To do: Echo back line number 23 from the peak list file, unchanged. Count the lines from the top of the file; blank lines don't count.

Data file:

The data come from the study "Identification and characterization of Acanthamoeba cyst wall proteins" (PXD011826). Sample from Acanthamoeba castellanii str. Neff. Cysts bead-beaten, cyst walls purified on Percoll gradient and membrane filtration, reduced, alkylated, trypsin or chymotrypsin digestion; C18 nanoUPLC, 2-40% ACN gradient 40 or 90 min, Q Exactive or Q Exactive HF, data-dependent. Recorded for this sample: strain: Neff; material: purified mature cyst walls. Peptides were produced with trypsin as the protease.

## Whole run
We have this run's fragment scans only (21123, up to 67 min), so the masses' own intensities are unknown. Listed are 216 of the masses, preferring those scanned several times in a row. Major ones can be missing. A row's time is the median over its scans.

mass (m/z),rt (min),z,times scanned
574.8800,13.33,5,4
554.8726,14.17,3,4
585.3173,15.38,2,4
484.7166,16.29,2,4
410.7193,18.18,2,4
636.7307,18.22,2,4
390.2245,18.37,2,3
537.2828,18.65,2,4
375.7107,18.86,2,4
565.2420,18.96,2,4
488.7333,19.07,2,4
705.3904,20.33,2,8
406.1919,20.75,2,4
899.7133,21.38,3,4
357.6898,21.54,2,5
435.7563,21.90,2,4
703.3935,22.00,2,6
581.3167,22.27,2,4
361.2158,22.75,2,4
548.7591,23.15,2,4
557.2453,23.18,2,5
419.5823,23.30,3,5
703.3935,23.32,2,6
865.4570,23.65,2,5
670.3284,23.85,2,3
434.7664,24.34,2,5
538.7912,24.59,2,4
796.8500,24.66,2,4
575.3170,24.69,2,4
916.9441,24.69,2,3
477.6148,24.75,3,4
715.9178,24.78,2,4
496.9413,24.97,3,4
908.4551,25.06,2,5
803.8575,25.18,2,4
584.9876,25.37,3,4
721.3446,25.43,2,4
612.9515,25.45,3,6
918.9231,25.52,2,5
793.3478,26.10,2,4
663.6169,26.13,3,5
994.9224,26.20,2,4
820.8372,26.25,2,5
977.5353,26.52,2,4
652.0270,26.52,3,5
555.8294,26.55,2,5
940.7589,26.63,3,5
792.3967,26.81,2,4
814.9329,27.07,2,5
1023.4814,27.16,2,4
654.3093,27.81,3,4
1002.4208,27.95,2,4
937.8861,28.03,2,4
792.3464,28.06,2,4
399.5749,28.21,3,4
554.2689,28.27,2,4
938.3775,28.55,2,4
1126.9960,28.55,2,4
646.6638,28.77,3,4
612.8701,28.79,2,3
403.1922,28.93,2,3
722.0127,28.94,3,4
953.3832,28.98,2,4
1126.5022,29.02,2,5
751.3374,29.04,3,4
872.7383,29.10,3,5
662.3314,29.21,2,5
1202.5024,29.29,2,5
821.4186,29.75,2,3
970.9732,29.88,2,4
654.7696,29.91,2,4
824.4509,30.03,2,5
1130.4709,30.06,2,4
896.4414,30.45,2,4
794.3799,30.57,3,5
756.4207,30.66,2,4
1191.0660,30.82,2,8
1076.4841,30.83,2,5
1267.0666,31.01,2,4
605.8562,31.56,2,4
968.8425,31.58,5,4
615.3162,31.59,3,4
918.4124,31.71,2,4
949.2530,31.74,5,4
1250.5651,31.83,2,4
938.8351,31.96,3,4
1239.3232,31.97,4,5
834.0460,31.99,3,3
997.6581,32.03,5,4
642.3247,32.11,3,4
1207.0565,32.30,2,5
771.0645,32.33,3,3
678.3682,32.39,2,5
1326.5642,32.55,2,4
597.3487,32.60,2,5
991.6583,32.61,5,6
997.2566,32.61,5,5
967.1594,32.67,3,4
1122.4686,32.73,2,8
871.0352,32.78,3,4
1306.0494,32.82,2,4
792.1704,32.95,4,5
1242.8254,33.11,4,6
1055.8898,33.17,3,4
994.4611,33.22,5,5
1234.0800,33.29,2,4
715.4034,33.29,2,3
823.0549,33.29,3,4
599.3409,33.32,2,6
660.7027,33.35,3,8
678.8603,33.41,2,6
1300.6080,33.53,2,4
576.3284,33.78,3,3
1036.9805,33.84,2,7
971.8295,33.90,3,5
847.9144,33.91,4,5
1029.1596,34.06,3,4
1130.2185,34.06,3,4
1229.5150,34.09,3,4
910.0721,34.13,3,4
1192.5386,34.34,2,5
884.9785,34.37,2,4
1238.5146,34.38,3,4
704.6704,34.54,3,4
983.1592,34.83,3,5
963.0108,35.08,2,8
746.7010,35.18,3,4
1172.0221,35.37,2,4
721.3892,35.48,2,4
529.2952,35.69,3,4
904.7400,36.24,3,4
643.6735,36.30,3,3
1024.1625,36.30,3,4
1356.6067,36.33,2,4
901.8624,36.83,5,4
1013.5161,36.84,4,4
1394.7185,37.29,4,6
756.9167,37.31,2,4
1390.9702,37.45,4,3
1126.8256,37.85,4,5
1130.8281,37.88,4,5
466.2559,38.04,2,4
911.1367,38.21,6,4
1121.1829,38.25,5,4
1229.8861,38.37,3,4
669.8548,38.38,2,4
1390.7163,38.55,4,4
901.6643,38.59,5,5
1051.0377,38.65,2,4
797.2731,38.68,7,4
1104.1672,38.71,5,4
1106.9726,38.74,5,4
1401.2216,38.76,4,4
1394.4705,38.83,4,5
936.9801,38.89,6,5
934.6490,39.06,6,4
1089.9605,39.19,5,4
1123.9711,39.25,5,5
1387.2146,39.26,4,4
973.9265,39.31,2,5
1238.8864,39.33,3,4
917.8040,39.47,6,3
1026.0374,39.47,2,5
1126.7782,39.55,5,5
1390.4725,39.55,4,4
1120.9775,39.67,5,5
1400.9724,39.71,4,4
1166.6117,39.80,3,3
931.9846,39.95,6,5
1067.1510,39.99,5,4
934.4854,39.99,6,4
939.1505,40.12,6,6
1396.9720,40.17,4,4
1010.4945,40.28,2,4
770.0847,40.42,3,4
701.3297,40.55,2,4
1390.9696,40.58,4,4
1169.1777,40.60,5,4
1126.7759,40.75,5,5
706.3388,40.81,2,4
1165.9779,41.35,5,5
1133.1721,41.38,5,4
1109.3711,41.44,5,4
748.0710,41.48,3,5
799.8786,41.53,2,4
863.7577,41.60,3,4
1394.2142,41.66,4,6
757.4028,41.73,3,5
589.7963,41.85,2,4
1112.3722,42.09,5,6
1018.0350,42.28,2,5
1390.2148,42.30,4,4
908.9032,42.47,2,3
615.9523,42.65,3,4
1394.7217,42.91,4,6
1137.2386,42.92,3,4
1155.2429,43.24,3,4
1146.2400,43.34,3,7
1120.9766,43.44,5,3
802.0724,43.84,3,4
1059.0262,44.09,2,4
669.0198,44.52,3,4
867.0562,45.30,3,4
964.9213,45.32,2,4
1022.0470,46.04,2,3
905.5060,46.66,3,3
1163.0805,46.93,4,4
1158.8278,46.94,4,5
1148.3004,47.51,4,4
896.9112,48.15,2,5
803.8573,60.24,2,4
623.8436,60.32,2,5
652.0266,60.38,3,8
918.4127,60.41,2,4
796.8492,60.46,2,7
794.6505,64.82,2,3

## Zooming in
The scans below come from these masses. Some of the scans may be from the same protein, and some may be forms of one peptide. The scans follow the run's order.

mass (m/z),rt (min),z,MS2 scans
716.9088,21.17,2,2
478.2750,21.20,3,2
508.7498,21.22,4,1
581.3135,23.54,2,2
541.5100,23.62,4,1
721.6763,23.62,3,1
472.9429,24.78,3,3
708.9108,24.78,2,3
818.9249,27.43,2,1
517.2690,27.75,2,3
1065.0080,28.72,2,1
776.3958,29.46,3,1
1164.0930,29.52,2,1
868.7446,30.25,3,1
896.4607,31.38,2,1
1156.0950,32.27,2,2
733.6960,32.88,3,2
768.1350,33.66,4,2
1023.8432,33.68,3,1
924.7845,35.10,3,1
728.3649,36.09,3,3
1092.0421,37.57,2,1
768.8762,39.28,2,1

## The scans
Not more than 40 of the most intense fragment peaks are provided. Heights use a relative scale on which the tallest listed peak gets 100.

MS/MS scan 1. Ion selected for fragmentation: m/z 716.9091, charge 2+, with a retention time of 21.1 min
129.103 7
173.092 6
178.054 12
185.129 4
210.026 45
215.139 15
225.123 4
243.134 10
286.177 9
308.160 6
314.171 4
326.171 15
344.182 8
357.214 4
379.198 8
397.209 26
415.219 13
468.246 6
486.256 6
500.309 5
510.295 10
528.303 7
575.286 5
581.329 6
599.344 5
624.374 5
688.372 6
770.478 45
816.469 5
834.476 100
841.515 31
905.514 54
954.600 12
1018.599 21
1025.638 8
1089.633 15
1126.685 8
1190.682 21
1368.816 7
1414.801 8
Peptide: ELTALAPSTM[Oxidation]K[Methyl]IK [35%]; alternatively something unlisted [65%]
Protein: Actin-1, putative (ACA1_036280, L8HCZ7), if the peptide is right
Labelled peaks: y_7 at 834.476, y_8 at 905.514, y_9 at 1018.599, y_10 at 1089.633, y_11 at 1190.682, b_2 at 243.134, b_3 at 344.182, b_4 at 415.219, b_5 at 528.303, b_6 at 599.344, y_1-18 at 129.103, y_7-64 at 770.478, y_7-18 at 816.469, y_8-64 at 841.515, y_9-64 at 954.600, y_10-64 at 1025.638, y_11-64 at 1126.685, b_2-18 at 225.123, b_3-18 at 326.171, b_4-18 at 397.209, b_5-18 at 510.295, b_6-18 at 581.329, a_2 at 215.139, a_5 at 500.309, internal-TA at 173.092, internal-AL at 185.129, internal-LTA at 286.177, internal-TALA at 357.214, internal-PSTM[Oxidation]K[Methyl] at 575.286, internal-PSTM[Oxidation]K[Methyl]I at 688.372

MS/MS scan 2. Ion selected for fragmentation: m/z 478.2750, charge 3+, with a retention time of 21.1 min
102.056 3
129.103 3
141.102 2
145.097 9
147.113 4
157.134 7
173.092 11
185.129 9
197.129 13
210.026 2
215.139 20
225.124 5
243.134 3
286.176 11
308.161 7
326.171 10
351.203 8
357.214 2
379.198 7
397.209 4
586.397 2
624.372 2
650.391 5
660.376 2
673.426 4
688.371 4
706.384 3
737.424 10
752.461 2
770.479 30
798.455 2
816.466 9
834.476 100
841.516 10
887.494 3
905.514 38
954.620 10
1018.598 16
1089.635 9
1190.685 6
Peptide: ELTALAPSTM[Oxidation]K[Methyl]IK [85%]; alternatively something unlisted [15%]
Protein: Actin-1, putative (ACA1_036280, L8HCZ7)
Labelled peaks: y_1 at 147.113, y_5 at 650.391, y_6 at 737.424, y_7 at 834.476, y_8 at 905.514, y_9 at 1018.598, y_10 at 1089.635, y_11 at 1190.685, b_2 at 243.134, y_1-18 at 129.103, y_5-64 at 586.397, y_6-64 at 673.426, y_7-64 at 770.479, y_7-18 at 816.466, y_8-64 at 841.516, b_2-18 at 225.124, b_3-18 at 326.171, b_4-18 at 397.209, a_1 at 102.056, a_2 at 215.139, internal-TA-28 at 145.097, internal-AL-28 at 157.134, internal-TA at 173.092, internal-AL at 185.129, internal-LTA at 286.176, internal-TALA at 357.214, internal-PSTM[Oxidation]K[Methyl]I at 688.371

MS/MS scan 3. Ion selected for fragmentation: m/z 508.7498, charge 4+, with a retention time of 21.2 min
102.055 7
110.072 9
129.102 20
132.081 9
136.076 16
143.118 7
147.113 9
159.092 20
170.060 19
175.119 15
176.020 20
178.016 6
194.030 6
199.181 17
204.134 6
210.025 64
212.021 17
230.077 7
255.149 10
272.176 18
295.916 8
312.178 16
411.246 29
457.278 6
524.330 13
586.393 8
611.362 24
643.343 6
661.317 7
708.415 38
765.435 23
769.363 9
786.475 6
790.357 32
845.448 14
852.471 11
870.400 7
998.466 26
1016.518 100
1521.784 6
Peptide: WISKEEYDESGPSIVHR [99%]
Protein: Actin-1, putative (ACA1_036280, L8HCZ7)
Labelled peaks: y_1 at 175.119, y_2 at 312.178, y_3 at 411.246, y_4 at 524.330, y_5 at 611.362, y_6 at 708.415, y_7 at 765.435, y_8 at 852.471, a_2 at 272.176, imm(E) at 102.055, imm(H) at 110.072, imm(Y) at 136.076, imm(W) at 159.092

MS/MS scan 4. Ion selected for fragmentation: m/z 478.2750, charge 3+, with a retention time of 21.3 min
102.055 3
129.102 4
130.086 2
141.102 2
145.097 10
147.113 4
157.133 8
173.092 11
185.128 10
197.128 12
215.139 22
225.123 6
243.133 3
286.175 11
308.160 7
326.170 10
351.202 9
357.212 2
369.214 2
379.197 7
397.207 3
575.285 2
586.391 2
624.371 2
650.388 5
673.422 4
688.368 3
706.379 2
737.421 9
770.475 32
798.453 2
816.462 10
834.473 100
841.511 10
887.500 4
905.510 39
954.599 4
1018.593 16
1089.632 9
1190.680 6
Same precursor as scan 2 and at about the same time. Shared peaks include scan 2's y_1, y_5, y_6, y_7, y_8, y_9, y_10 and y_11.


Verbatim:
361.2158,22.75,2,4